Issue 30, Spring 2009
Our cover picture this month is of our Loch Awe Hotel with the iconic ruins of Kilchurn castle in the foreground. The five storey tower house was built in about 1450 and has had a long and turbulent history.
The castle is in the care of Historic Scotland and interested guests can visit it from the hotel. A relaxed stroll to the castle and back would take about 2 hours and the walk is described in the booklet 'Walking from Lochs and Glens Hotels', excellent value I should add, and obtainable from all of our hotels.
Until 1817 when the Loch Awe water level was lowered Kilchurn castle was situated on an island scarcely larger than itself. Between 1715 and 1745, during the Jacobite Rebellion it was requisitioned by the government and, shortly after that, it was badly damaged by lightning and was abandoned.
Further extensive destruction took place during the night of the 28th December, 1879 by the same violent storm that destroyed the Tay Railway Bridge taking all of the passengers and crew of the train that happened to be passing across it at the time to a watery grave.
We are just approaching the Company's 30th anniversary. It was in May 1979 that I arrived at the Loch Long Hotel with my family. I had purchased it for the sum of £70,000 - a huge amount it seemed to me at the time and only affordable by loans from family and a kindly bank manager - it was in the days when banks were local and sympathetic. Thank goodness we no longer need their support in these difficult times!
The first two years were a great struggle with success constantly in doubt - no days off, minimum staff and our 11 and 12 year old sons expected to go straight from school into the kitchen wash-up or carrying cases during evenings and weekends.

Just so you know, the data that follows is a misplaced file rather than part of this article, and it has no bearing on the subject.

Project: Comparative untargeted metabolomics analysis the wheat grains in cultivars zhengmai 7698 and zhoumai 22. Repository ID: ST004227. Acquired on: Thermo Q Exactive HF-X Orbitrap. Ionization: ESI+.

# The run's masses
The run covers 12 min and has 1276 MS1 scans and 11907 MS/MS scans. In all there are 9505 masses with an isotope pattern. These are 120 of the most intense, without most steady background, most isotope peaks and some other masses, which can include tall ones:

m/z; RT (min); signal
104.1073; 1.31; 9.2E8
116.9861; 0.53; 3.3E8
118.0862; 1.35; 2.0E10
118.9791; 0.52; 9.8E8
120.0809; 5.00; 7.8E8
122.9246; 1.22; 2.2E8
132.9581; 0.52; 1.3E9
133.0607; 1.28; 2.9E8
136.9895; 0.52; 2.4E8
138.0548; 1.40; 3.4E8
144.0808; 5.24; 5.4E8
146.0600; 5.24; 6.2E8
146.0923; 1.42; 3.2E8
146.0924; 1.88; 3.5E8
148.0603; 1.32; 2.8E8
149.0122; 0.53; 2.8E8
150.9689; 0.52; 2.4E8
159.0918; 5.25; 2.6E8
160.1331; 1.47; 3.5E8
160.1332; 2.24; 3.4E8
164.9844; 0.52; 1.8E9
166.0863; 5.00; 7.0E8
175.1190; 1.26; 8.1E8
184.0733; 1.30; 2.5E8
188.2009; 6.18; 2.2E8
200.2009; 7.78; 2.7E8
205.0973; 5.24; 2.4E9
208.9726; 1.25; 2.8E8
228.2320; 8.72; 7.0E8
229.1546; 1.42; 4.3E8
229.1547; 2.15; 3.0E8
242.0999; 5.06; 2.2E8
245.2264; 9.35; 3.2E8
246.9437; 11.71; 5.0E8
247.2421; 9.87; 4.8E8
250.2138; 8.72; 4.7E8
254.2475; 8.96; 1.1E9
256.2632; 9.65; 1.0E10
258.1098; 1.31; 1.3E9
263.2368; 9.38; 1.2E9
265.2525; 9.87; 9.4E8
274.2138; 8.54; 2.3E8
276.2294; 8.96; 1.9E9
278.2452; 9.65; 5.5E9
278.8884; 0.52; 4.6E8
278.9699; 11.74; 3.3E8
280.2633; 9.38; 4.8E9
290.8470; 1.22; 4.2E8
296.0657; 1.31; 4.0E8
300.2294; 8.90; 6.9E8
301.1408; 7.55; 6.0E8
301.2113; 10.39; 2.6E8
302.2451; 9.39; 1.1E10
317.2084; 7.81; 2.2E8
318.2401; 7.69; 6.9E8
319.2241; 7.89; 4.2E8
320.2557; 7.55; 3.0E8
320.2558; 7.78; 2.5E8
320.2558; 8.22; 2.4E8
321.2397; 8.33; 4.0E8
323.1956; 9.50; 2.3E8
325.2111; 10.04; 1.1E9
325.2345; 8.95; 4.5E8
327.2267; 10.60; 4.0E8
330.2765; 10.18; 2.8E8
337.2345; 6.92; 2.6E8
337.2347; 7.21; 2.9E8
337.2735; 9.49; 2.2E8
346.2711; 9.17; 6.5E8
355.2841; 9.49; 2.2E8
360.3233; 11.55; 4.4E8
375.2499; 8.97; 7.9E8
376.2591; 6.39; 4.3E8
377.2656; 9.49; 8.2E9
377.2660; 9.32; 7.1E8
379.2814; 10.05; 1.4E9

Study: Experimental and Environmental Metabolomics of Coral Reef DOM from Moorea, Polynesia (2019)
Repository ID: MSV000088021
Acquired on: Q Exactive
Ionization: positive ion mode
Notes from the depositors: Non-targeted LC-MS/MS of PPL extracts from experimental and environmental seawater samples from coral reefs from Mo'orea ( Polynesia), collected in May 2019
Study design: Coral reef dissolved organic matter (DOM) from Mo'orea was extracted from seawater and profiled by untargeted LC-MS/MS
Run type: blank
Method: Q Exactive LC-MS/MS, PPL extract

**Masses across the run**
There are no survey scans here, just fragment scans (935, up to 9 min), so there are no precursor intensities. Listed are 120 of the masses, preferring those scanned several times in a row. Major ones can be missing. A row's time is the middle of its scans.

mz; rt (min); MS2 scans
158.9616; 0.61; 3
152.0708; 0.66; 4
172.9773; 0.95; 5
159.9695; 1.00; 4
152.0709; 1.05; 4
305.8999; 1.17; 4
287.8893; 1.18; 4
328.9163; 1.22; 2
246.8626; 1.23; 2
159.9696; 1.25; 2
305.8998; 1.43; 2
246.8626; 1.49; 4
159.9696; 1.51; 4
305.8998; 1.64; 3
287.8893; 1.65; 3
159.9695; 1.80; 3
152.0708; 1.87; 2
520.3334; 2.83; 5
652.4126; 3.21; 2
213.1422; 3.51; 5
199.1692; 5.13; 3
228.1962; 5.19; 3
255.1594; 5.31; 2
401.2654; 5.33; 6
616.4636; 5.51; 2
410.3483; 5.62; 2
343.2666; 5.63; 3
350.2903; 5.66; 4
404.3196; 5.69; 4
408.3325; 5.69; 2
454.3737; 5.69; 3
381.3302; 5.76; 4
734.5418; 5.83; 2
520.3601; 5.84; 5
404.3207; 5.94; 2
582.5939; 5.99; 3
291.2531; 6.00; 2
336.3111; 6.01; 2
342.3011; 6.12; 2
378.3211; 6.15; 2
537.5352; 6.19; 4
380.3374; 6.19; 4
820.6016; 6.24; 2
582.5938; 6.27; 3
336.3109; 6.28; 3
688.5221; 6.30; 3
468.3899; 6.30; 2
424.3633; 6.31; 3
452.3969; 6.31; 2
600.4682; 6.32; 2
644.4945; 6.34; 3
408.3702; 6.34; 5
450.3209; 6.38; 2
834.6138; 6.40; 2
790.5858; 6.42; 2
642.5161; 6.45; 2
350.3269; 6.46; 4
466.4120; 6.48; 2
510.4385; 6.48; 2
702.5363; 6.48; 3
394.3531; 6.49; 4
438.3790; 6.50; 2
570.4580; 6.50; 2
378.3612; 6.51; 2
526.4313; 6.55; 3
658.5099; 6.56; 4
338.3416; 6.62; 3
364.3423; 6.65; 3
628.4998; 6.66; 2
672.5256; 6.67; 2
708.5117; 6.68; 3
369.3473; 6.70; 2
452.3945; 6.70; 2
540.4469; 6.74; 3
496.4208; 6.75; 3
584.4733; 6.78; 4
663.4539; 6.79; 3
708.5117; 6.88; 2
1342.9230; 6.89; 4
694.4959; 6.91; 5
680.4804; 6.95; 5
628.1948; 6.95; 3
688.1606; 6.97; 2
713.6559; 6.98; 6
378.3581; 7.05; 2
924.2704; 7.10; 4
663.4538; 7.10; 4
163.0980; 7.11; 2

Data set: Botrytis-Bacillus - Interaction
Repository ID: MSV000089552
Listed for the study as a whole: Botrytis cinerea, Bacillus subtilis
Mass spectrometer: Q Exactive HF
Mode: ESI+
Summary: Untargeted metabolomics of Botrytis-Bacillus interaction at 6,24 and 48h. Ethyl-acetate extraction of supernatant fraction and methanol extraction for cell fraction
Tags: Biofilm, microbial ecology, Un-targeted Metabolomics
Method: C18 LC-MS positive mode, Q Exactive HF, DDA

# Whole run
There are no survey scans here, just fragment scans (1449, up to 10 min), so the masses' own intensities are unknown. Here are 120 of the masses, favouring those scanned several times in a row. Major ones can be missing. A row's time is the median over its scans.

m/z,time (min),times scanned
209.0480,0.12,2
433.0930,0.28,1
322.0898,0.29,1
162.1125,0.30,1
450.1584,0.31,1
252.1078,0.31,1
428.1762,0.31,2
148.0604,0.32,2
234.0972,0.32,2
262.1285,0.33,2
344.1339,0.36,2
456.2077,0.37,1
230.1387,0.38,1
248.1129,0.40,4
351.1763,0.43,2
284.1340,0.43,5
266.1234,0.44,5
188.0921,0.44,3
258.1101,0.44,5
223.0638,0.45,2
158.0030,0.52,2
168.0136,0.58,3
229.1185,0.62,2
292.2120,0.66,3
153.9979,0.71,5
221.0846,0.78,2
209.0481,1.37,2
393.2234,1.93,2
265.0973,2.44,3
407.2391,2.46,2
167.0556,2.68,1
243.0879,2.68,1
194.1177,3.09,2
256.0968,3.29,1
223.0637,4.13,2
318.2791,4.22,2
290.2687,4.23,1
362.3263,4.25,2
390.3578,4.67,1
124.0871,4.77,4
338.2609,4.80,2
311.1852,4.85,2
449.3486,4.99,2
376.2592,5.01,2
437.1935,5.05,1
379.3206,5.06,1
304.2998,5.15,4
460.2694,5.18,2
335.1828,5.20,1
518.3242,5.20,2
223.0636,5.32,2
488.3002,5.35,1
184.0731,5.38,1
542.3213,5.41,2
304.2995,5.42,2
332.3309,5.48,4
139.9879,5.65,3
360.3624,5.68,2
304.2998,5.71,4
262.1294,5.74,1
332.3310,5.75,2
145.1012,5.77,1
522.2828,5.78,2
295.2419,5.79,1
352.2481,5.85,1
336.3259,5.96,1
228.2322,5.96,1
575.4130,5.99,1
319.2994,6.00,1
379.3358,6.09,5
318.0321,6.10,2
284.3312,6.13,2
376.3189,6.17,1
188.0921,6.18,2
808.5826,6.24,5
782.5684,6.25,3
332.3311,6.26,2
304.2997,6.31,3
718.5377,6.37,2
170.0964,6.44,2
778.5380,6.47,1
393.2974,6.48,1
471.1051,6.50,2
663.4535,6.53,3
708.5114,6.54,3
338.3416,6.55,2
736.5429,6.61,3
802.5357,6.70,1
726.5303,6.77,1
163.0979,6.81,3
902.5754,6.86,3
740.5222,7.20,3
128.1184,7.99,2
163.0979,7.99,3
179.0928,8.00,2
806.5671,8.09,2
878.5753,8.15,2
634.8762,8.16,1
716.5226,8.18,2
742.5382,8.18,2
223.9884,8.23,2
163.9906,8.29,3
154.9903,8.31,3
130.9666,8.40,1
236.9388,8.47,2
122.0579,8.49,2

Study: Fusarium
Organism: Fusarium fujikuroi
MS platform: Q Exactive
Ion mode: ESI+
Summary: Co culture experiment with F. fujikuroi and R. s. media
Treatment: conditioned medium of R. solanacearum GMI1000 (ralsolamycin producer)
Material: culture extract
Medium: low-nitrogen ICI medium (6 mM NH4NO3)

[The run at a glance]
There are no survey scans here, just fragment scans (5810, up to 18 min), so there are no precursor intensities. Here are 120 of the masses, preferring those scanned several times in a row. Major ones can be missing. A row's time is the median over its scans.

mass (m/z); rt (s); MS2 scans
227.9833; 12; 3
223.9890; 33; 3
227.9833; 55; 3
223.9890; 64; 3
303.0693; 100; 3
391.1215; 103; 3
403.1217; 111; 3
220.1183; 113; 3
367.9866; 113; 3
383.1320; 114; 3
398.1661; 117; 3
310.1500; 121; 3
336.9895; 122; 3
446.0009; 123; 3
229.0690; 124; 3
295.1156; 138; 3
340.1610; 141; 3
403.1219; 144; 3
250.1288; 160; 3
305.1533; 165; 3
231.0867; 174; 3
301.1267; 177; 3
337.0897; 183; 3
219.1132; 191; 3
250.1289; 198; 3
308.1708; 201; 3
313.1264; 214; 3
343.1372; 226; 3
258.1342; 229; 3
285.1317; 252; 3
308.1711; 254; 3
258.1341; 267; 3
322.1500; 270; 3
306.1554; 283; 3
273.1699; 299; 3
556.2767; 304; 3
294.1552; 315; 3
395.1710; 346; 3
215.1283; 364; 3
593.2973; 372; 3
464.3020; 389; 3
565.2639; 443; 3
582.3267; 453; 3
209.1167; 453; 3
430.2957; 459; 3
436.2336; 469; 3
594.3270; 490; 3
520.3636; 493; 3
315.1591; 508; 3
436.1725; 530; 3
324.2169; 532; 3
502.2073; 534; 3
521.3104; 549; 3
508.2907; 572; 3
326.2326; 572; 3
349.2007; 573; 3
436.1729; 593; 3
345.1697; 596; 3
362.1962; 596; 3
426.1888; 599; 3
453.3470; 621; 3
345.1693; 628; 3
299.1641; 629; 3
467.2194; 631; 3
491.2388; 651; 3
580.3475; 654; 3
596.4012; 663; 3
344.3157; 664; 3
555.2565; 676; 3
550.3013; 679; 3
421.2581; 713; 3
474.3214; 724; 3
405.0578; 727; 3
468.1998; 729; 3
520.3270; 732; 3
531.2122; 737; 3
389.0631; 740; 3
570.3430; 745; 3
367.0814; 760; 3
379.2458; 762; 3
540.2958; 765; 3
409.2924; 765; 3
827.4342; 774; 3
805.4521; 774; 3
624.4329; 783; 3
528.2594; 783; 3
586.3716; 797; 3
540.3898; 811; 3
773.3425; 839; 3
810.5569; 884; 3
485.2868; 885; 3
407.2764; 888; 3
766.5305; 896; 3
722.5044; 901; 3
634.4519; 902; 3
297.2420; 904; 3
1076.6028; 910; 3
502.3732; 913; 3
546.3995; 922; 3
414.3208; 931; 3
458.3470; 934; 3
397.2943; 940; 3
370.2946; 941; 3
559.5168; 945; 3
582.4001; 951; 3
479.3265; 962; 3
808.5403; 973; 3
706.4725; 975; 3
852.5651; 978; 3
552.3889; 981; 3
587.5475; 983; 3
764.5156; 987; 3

The company has changed beyond recognition since those early days and those two long suffering children are now the company's executive Directors with the traumas of their hard working youth, hopefully, long forgotten.
Our new-look brochure is included with this newsletter. I hope you like it and will find something of interest that will tempt you to return to our beautiful country this year. We look forward to welcoming you.
Michael Wells - Chairman
Rescue at Tummel Bridge
Guests waking up at the Loch Tummel Hotel one morning last September were astonished to see an Air Sea Rescue Helicopter parked on the hotel's front lawn, although some of them might have had a clue that something unusual had been happening from the noise during the previous night.
The helicopter had been called out for a most unusual rescue and, in the darkness, one of the rotor blades had made contact with the mountainside and the hotel lawn was apparently the only suitable site to make an emergency landing.
They had been looking for a 73 year old widow who was fulfilling the dying wish of her husband who had asked that his ashes be scattered on the summit of the 3,554ft Schiehallion - one of Perthshire's highest peaks - a daunting task at any age!
The lady, who was accompanied by her son, had became separated from him in the mist and, on his descent, he reported her missing. By this time darkness had descended and, after the initial helicopter was damaged, a second one was summoned from RAF Leuchars, but she could still not be found.
In the morning mountain rescue teams began combing the mountain, but apparently she had sheltered on the peak overnight and, at first light, had managed to descend the seldom climbed North Face and had walked to Kinloch Rannoch where she checked herself into the doctor's surgery.
Luckily she had suffered no ill effects, but she did have to endure a lambasting from mountain rescue experts who were shocked that two inexperienced walkers with no maps, no torches and no navigational equipment should have considered such a hazardous undertaking. But fortunately all's well that ends well.
Pictured here is Ieuan Jenkins, Assistant Manager Yvonne's 3 year old son enjoying the excitement of the occasion.
Balmoral and Royal Deeside